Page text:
Moore's Care of the Soul was the inescapable spiritual reading of the early 1990s, poised for classic status. This latest volume continues the labor Moore has undertaken in the intervening years; like the rest of his writing, it attempts to synthesize the insights of religion and psychology. Here his mission is to encourage readers to cultivate their own spirituality in a way that honors their creativity and sexuality. VERDICT Moore has been criticized for a kind of hasty or superficial approach to complex topics, but his counsel is consistently sensible and affirming. This book should appeal to many of the unchurched, as well as the faithful across traditions.
Kirkus Reviews
2013-11-10
A vade mecum in support of self-crafted faith, so broadly accepting that it's definitely not the holiday gift for your fundamentalist brother-in-law (unless you're looking to pick a fight). "To create a religious life of your own," writes former monk and psychotherapist Moore (The Guru of Golf, 2010, etc.), "you have to think things through and be critical of the information you find." Christopher Hitchens would add that you have to suspend disbelief and reason, as well, but the author is ready for such objections. Indeed, he holds that the one in five people who are self-identified atheists or agnostics can live religiously meaningful lives, even if they "probably don't want to use the word ‘religion,' " observing ancient traditions without necessarily believing in their divine authorship. Moore professes to being guided by Taoism, Christianity, Greek mythology, Buddhism, Sufism, Transcendentalism, and Native American belief, a smorgasbord that would cause conniptions in religious purists of every conceivable stripe. Yet, quoting from the works of the earthly saint Simone Weil, the author isn't prescribing a cafeteria-style, selective faith so much as taking each faith seriously and working hard at it--as Weil said, "Each time you consider a spiritual tradition, think of it as if there were none other." Some of Moore's recommendations are rather painfully obvious: Pay attention to your dreams and keep a notepad by the bed to record them; bring spirituality into the bedroom in other contexts; honor the muse; play nice. Some are even a little hippie-ish: "Get a beautiful edition of the Tarot Cards. They are full of traditional images that relate to your life. Read them as you read a dream." A well-meaning book that wears its spirit of tolerance on its sleeve, and tolerance isn't a bad thing--no matter what Stephen Dawkins or Billy Graham might have to say about it.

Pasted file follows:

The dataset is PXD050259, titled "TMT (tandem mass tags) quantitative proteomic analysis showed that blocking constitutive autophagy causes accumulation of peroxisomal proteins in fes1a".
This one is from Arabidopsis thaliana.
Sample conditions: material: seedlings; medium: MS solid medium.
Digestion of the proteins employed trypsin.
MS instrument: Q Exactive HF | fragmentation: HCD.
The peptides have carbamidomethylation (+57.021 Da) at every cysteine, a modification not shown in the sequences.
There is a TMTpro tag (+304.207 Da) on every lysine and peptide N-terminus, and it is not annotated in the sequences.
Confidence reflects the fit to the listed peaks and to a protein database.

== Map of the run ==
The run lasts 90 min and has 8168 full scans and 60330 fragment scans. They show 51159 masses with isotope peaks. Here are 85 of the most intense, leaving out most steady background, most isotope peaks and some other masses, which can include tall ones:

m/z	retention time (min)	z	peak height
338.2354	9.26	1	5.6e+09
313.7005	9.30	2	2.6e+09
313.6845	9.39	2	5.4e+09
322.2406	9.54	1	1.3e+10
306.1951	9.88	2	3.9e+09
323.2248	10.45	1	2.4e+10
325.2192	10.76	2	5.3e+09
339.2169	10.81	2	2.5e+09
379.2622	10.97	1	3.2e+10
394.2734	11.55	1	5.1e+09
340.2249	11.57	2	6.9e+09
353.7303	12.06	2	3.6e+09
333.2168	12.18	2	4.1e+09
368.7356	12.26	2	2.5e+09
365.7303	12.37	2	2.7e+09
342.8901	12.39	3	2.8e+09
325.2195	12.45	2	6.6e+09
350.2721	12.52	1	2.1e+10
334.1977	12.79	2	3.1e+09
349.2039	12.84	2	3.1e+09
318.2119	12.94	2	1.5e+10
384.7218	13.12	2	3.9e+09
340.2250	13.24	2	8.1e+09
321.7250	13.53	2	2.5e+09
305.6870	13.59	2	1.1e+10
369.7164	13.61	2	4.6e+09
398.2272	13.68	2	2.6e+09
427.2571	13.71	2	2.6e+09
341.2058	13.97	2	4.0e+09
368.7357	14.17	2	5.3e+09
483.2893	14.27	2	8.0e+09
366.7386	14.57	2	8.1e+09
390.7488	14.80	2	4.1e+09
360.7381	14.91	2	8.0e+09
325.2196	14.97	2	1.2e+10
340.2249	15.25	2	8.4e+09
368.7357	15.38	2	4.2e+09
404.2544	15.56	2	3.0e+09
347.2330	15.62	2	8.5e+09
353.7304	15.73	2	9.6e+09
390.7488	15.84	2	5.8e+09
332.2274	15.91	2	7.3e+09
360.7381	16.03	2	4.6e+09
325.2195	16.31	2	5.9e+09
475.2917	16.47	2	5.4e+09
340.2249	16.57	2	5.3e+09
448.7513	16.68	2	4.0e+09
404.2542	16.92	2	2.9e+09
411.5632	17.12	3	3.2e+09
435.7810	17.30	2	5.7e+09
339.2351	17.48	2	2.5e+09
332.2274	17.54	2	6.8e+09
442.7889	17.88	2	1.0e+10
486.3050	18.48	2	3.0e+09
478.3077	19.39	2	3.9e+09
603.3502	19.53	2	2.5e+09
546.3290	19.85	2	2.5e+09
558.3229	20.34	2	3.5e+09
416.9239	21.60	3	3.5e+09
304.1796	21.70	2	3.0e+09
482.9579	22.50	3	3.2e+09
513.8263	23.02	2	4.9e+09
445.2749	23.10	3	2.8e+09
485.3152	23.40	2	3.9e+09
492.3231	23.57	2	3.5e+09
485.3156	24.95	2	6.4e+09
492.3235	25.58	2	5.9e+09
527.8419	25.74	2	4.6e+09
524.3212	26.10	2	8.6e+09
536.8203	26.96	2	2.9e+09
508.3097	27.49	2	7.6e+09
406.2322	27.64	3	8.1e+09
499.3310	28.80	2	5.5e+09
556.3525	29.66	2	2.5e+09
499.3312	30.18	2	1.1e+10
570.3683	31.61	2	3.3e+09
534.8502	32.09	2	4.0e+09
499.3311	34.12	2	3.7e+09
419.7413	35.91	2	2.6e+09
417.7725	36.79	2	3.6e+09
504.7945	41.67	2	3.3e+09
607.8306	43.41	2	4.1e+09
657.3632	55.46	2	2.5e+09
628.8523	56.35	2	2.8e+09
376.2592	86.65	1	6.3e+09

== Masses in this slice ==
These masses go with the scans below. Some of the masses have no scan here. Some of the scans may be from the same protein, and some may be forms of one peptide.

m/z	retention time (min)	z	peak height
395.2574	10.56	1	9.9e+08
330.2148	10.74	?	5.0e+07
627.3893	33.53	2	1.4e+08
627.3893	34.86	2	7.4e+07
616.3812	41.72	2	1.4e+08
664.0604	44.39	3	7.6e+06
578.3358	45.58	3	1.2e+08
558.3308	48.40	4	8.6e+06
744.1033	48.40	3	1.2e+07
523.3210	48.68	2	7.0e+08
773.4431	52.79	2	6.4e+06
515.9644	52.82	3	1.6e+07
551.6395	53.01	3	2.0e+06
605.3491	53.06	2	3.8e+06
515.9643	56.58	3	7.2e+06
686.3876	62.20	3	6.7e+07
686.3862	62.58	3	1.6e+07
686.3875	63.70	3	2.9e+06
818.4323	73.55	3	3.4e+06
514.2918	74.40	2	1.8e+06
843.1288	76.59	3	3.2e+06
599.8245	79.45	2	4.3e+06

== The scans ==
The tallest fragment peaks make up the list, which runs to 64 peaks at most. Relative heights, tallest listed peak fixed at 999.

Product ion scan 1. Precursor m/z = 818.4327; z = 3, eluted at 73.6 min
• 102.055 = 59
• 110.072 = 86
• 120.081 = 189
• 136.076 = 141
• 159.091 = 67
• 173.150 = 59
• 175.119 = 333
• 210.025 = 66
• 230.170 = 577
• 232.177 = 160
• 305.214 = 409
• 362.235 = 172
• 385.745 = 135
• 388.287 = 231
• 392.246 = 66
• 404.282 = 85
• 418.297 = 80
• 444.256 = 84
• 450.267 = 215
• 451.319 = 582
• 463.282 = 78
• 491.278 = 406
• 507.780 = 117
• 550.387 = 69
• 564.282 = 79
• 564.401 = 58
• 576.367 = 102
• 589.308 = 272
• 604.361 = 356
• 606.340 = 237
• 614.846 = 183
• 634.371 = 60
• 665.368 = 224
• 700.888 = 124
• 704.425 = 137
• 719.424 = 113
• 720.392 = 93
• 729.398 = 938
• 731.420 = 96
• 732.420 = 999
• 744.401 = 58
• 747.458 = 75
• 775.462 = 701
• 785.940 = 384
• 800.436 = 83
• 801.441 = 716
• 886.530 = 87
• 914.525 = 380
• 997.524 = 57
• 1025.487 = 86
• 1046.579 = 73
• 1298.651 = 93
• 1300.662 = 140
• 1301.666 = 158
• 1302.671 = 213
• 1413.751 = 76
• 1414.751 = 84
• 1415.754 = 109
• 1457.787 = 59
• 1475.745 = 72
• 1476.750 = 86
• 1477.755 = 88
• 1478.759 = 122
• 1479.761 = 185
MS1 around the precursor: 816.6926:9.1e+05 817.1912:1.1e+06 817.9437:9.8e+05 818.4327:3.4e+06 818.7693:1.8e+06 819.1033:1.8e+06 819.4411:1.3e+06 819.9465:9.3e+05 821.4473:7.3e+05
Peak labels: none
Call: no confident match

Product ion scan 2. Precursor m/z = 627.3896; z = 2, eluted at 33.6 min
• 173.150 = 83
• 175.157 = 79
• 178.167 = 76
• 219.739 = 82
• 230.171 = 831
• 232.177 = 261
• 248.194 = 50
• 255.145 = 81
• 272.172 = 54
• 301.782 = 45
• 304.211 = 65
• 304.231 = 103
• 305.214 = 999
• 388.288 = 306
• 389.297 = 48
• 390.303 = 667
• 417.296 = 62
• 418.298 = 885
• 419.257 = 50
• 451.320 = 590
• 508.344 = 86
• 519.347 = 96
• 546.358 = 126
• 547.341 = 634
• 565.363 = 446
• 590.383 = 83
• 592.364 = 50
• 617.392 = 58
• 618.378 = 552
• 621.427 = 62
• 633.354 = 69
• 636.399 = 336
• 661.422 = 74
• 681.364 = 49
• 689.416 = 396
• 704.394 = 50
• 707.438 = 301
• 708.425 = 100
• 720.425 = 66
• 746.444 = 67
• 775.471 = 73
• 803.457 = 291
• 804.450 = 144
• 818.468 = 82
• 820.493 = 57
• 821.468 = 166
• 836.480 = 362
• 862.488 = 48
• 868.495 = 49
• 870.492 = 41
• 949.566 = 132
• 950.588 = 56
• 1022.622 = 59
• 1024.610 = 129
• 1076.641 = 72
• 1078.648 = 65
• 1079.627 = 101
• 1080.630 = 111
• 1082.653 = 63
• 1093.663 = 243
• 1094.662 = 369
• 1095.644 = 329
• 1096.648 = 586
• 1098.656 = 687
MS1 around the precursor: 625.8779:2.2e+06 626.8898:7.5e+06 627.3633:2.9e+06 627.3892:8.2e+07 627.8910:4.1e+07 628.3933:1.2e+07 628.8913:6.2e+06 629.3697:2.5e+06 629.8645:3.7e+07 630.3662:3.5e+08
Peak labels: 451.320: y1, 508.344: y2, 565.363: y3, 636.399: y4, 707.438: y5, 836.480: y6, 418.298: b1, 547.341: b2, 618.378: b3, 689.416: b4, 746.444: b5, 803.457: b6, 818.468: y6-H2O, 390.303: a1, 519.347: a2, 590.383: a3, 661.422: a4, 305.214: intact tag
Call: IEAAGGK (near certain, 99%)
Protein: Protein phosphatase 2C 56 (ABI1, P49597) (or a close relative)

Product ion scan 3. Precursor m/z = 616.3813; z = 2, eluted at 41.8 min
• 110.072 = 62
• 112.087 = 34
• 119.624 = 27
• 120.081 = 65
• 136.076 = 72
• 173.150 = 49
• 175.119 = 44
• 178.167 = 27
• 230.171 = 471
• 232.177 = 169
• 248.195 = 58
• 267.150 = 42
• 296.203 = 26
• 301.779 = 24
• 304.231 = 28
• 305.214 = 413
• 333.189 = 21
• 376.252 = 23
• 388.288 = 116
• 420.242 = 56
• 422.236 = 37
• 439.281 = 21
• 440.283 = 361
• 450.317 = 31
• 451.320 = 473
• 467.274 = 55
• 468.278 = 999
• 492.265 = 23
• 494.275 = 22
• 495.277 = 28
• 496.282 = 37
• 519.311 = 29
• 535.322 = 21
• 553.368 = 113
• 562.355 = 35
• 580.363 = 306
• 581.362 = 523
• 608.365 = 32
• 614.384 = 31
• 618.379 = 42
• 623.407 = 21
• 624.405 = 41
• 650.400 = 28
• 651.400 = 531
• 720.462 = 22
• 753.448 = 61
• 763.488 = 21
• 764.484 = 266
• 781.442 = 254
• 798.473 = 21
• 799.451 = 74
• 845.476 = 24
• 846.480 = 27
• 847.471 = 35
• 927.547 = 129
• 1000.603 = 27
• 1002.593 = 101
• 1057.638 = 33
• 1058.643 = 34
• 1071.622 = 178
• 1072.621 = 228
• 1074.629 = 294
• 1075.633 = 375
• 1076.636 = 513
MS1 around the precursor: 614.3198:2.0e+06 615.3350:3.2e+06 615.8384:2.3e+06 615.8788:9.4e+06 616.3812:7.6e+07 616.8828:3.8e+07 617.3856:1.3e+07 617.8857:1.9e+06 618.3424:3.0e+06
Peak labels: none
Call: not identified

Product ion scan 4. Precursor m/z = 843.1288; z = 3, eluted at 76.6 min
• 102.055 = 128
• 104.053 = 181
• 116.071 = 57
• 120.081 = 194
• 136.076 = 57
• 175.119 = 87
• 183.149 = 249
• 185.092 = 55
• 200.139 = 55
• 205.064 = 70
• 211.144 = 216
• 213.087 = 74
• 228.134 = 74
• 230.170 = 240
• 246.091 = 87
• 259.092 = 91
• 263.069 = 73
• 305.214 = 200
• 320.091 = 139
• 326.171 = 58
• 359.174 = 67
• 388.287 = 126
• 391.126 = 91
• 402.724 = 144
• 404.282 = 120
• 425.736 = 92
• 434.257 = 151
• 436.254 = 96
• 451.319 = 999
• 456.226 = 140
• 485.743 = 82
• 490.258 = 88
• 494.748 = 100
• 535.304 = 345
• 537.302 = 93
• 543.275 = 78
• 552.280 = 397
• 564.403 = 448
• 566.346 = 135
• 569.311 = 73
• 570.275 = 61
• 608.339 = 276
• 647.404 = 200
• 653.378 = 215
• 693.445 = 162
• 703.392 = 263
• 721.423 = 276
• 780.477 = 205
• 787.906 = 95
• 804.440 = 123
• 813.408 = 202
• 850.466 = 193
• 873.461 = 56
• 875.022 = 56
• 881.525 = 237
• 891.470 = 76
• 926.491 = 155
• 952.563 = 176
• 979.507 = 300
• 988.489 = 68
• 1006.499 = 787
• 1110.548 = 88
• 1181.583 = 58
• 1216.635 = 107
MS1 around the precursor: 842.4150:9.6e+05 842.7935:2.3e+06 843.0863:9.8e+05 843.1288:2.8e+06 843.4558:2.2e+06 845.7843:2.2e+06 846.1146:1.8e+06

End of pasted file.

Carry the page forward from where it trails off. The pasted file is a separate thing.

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Product Details

  • ISBN-13: 9781592408290
  • Publisher: Gotham
  • Publication date: 1/9/2014
  • Pages: 288
  • Sales rank: 107,976
  • Product dimensions: 5.50 (w) x 9.40 (h) x 1.20 (d)

Meet the Author

Thomas Moore was a monk for twelve years, a musician, a university professor, and a psychotherapist. He writes regularly for Psychology Today, The Huffington Post, Spirituality & Health, and Resurgence Magazine. He lectures widely on holistic medicine, spirituality, psychotherapy, and the arts. Moore has been awarded numerous honors, including the Humanitarian Award from Albert Einstein College of Medicine of Yeshiva University and an honorary doctorate from Lesley University. Thomas is the author of eighteen previous books, including Care of the Soul, Soul Mates, and Dark Nights of the Soul. He lives in New Hampshire.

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Sort by: Showing 1 Customer Reviews
  • Posted January 15, 2014

    As beautifully written as Care of the Soul, and deeply practical

    As beautifully written as Care of the Soul, and deeply practical, this thoughtful book by one of our great living thinkers has inspired me to cultivate a deeper sense of spirituality and awareness in my everyday life with my husband and sons.  Although Moore is himself a Christian, the beauty of this book is its open stance toward all beliefs and all believers.  

    5 out of 5 people found this review helpful.